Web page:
When I put together my second round of thoughts on the NHL's planned 2013-14 realignment, I wasn't trying to be optimistic. Re-reading them in the context of the series of tweets about the realignment plan by TSN's Bob McKenzie today makes me think I was being naive, however. Add in reports from ESPN's Pierre LeBrun and it doesn't get better.
The tweets, for context...
Top 3 teams in each of two 8-team East conferences make the playoffs. Two wild cards from remaining 10 East teams also make the playoffs.— Bob McKenzie (@TSNBobMcKenzie) February 26, 2013
Top 3 teams in each of two 7-team West conferences make playoffs. Two wild cards from remaining 8 West teams also make the playoffs.— Bob McKenzie (@TSNBobMcKenzie) February 26, 2013
That sure sounds like two conferences with two divisions each, not four conferences. And LeBrun confirms, though he and McKenzie disagree on which naming convention for the divisions id the first choice.
According to NHL memo sent to 30 teams, no longer is the idea to go to 4 conferences, but rather 2 conferences with two divisions each— Pierre LeBrun (@Real_ESPNLeBrun) February 26, 2013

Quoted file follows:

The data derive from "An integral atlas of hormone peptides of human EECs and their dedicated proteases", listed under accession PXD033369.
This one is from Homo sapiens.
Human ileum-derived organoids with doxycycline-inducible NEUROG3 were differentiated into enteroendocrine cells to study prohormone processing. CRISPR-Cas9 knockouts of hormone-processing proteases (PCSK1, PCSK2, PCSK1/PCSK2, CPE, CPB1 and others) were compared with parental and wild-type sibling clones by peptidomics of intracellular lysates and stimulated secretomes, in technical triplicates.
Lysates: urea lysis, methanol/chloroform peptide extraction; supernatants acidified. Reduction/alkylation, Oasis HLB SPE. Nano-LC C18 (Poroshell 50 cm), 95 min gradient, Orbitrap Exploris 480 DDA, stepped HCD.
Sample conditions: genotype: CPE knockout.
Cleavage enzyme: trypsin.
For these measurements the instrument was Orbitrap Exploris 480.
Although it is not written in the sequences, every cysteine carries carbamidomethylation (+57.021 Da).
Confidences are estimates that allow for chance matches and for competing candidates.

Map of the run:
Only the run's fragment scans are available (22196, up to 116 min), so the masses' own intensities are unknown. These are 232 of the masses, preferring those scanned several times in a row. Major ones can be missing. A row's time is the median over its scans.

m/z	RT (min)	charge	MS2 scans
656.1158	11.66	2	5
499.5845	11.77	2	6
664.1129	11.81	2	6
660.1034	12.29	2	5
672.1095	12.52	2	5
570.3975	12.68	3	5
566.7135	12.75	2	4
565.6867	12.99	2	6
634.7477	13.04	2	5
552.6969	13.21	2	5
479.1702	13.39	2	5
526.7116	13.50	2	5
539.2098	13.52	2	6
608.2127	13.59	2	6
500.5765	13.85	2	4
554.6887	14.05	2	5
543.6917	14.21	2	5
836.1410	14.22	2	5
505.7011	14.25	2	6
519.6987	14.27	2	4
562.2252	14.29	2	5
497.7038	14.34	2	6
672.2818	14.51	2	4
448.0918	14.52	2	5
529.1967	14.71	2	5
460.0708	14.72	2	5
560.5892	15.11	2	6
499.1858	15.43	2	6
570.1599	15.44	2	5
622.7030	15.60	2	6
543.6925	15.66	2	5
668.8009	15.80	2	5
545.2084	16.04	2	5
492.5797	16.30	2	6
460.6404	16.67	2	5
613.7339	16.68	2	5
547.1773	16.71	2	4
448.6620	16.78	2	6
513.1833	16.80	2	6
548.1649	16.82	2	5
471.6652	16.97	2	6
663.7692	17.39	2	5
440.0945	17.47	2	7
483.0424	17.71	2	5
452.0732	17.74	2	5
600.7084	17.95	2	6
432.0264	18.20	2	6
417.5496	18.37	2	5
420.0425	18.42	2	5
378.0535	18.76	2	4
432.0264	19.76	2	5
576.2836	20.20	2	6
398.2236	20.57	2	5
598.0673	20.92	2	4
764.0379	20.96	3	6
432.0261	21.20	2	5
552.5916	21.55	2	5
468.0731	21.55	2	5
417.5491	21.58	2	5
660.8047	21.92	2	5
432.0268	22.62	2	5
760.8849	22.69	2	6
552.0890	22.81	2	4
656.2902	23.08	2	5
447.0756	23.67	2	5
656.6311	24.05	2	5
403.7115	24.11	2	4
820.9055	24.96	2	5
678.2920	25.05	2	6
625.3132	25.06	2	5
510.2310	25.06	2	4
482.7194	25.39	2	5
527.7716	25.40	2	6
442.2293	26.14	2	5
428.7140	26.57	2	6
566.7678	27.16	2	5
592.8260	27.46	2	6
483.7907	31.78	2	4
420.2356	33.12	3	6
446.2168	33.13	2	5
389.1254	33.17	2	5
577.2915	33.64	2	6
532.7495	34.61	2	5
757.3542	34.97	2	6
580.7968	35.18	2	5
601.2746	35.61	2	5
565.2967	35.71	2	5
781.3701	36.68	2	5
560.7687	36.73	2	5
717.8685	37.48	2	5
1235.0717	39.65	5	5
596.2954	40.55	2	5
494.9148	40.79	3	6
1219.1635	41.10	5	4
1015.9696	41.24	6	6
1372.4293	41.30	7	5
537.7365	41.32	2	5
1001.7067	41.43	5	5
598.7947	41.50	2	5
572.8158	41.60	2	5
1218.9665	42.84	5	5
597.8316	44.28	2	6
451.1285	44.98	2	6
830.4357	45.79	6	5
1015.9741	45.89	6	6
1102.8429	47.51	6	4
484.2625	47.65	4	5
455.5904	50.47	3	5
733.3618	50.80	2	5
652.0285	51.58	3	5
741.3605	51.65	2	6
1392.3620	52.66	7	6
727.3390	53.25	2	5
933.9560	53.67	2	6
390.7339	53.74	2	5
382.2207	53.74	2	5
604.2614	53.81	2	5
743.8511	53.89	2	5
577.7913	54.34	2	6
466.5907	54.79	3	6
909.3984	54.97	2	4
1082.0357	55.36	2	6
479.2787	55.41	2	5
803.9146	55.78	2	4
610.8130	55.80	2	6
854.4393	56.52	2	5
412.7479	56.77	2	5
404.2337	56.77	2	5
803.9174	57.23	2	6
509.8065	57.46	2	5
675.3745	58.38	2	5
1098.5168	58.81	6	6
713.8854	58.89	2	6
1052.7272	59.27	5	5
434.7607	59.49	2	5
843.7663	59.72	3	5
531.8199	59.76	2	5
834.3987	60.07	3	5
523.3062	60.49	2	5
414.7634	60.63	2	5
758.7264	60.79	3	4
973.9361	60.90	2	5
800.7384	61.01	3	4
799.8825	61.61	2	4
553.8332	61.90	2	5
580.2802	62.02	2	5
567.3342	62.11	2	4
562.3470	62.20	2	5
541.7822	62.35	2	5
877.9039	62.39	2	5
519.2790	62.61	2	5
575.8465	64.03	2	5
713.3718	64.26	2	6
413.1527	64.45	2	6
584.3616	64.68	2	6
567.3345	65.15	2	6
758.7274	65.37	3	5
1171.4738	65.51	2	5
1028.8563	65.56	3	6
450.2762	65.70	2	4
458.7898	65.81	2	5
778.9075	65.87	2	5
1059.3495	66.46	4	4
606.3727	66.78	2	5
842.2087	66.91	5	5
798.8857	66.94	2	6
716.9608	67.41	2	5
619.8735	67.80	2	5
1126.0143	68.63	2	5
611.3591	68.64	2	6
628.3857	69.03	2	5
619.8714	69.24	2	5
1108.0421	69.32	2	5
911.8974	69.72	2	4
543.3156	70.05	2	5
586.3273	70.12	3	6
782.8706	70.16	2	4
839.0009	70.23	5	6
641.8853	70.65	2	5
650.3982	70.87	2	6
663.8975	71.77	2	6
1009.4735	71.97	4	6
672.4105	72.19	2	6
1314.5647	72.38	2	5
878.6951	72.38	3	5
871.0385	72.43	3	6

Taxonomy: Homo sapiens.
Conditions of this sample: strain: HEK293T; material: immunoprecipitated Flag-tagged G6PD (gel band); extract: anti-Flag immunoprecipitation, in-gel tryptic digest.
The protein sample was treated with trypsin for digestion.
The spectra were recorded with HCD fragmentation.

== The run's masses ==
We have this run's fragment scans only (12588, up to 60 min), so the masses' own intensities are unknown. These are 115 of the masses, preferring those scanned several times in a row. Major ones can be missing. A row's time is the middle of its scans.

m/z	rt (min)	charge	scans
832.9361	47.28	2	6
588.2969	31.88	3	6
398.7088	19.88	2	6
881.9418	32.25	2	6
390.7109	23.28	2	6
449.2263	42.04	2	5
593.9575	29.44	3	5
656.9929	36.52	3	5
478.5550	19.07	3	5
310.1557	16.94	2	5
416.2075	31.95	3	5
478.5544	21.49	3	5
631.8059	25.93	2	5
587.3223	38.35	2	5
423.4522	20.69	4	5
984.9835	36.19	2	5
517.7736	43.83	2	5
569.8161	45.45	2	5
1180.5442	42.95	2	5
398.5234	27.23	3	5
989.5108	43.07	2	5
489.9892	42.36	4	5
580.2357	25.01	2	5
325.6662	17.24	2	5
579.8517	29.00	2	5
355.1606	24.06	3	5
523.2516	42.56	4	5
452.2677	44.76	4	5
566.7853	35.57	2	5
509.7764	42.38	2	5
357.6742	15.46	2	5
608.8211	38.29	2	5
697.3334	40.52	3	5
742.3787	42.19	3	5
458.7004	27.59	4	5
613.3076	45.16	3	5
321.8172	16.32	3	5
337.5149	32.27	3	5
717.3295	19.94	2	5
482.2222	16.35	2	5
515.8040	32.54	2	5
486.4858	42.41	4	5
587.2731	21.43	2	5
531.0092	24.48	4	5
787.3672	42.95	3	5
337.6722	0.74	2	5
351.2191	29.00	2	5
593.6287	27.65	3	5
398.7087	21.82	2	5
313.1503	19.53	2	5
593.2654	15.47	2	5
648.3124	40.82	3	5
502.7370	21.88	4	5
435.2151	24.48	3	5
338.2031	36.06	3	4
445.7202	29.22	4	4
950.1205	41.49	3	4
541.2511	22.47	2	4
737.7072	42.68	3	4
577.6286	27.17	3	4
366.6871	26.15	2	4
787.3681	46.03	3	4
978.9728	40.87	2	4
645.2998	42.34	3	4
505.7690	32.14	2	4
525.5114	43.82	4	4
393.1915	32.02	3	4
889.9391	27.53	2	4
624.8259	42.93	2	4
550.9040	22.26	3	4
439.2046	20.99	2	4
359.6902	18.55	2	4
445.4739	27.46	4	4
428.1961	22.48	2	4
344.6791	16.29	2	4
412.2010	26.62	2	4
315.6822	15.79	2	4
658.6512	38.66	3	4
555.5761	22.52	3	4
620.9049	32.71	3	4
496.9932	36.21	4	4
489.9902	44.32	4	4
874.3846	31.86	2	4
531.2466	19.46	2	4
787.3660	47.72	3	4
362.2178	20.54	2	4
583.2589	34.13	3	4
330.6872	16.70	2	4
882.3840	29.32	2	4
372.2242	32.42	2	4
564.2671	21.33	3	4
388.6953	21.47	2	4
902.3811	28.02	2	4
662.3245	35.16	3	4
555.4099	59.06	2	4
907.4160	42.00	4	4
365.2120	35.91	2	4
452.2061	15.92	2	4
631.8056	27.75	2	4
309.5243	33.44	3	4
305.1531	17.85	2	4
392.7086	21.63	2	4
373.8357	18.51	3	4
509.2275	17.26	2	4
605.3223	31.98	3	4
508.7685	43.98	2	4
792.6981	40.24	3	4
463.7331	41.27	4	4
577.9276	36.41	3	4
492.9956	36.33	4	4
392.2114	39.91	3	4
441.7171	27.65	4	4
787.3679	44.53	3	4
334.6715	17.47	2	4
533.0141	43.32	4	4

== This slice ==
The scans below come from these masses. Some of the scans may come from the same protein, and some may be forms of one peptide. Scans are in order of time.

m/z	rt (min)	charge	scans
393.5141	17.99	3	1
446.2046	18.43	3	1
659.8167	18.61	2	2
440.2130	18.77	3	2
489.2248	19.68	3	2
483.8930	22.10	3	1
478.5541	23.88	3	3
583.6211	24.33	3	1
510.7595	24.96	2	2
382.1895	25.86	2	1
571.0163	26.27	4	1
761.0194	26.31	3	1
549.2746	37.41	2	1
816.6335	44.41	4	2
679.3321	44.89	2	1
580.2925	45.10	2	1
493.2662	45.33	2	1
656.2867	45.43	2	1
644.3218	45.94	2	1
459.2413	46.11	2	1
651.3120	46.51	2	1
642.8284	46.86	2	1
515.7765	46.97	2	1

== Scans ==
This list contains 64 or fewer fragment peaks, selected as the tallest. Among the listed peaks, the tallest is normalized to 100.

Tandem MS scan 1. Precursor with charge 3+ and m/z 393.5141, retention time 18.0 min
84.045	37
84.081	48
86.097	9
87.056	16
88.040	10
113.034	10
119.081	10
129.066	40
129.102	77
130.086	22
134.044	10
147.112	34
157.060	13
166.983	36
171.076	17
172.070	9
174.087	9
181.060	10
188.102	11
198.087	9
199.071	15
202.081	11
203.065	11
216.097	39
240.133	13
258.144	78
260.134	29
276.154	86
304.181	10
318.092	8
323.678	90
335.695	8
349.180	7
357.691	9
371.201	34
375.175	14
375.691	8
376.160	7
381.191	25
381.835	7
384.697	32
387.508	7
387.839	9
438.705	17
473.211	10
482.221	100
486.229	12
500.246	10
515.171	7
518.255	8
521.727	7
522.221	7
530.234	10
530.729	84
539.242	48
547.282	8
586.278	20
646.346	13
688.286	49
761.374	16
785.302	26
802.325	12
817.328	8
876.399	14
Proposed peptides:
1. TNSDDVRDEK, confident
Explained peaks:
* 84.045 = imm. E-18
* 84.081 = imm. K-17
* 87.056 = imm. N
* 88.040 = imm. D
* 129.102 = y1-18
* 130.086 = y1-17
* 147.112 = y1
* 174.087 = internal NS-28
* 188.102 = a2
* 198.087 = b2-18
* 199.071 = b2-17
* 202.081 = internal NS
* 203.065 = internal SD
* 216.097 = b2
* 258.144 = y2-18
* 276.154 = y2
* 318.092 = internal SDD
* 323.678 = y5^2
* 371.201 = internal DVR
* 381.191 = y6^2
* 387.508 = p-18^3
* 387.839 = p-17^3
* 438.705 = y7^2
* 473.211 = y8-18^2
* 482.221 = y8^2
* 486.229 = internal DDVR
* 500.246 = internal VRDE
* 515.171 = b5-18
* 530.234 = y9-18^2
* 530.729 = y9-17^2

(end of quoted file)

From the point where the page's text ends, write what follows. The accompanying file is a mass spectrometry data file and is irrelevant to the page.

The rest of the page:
The Eastern Conference would have the Atlantic and Central divisions, the Western Conference would have the Mid-West and Pacific divisions— Pierre LeBrun (@Real_ESPNLeBrun) February 26, 2013
OK, new realignment terminology. We're back to four divisions (Pacific, Central, Northeast and Atlantic) and two conferences (East and West)— Bob McKenzie (@TSNBobMcKenzie) February 26, 2013
And a unique idea that would have made for an interesting set of possibilities in the third and fourth rounds is gone.
Don't get me wrong, I still like the realignment. Greedily, all I wanted out of realignment was more Original Six matchups for Detroit, with more games in the Eastern Time Zone as a secondary goal. I think the playoff system is ridiculous, though.
I've said before that the regular season and getting into the playoffs is about how high you finish, not how far from the bottom that is. There is no need for a wild card because fourth place in a seven-team division is the same places down from the top as fourth place in an eight-team division.
If you're accounting for disparity between divisions by allowing for a crossover (and that's what this is, not a true wild card), why not account for disparity across conferences as well? Because that would be hard.
The way I see it, there should be either no wild card or there should be four wild cards shared across all divisions. If the #5, #6, and #7 teams in the Pacific are better than the #4s in the rest of the league, why should only the #5 get a chance to cross over?
The crossover is an overreaction to a problem that doesn't exist, though. The divisions are not created equal. The conferences are not created equal. The amount of talent isn't the same, the amount of travel isn't the same, and - yes - the amount of teams isn't the same. That's not a problem. Adding the crossover is an attempt to fix what isn't broken.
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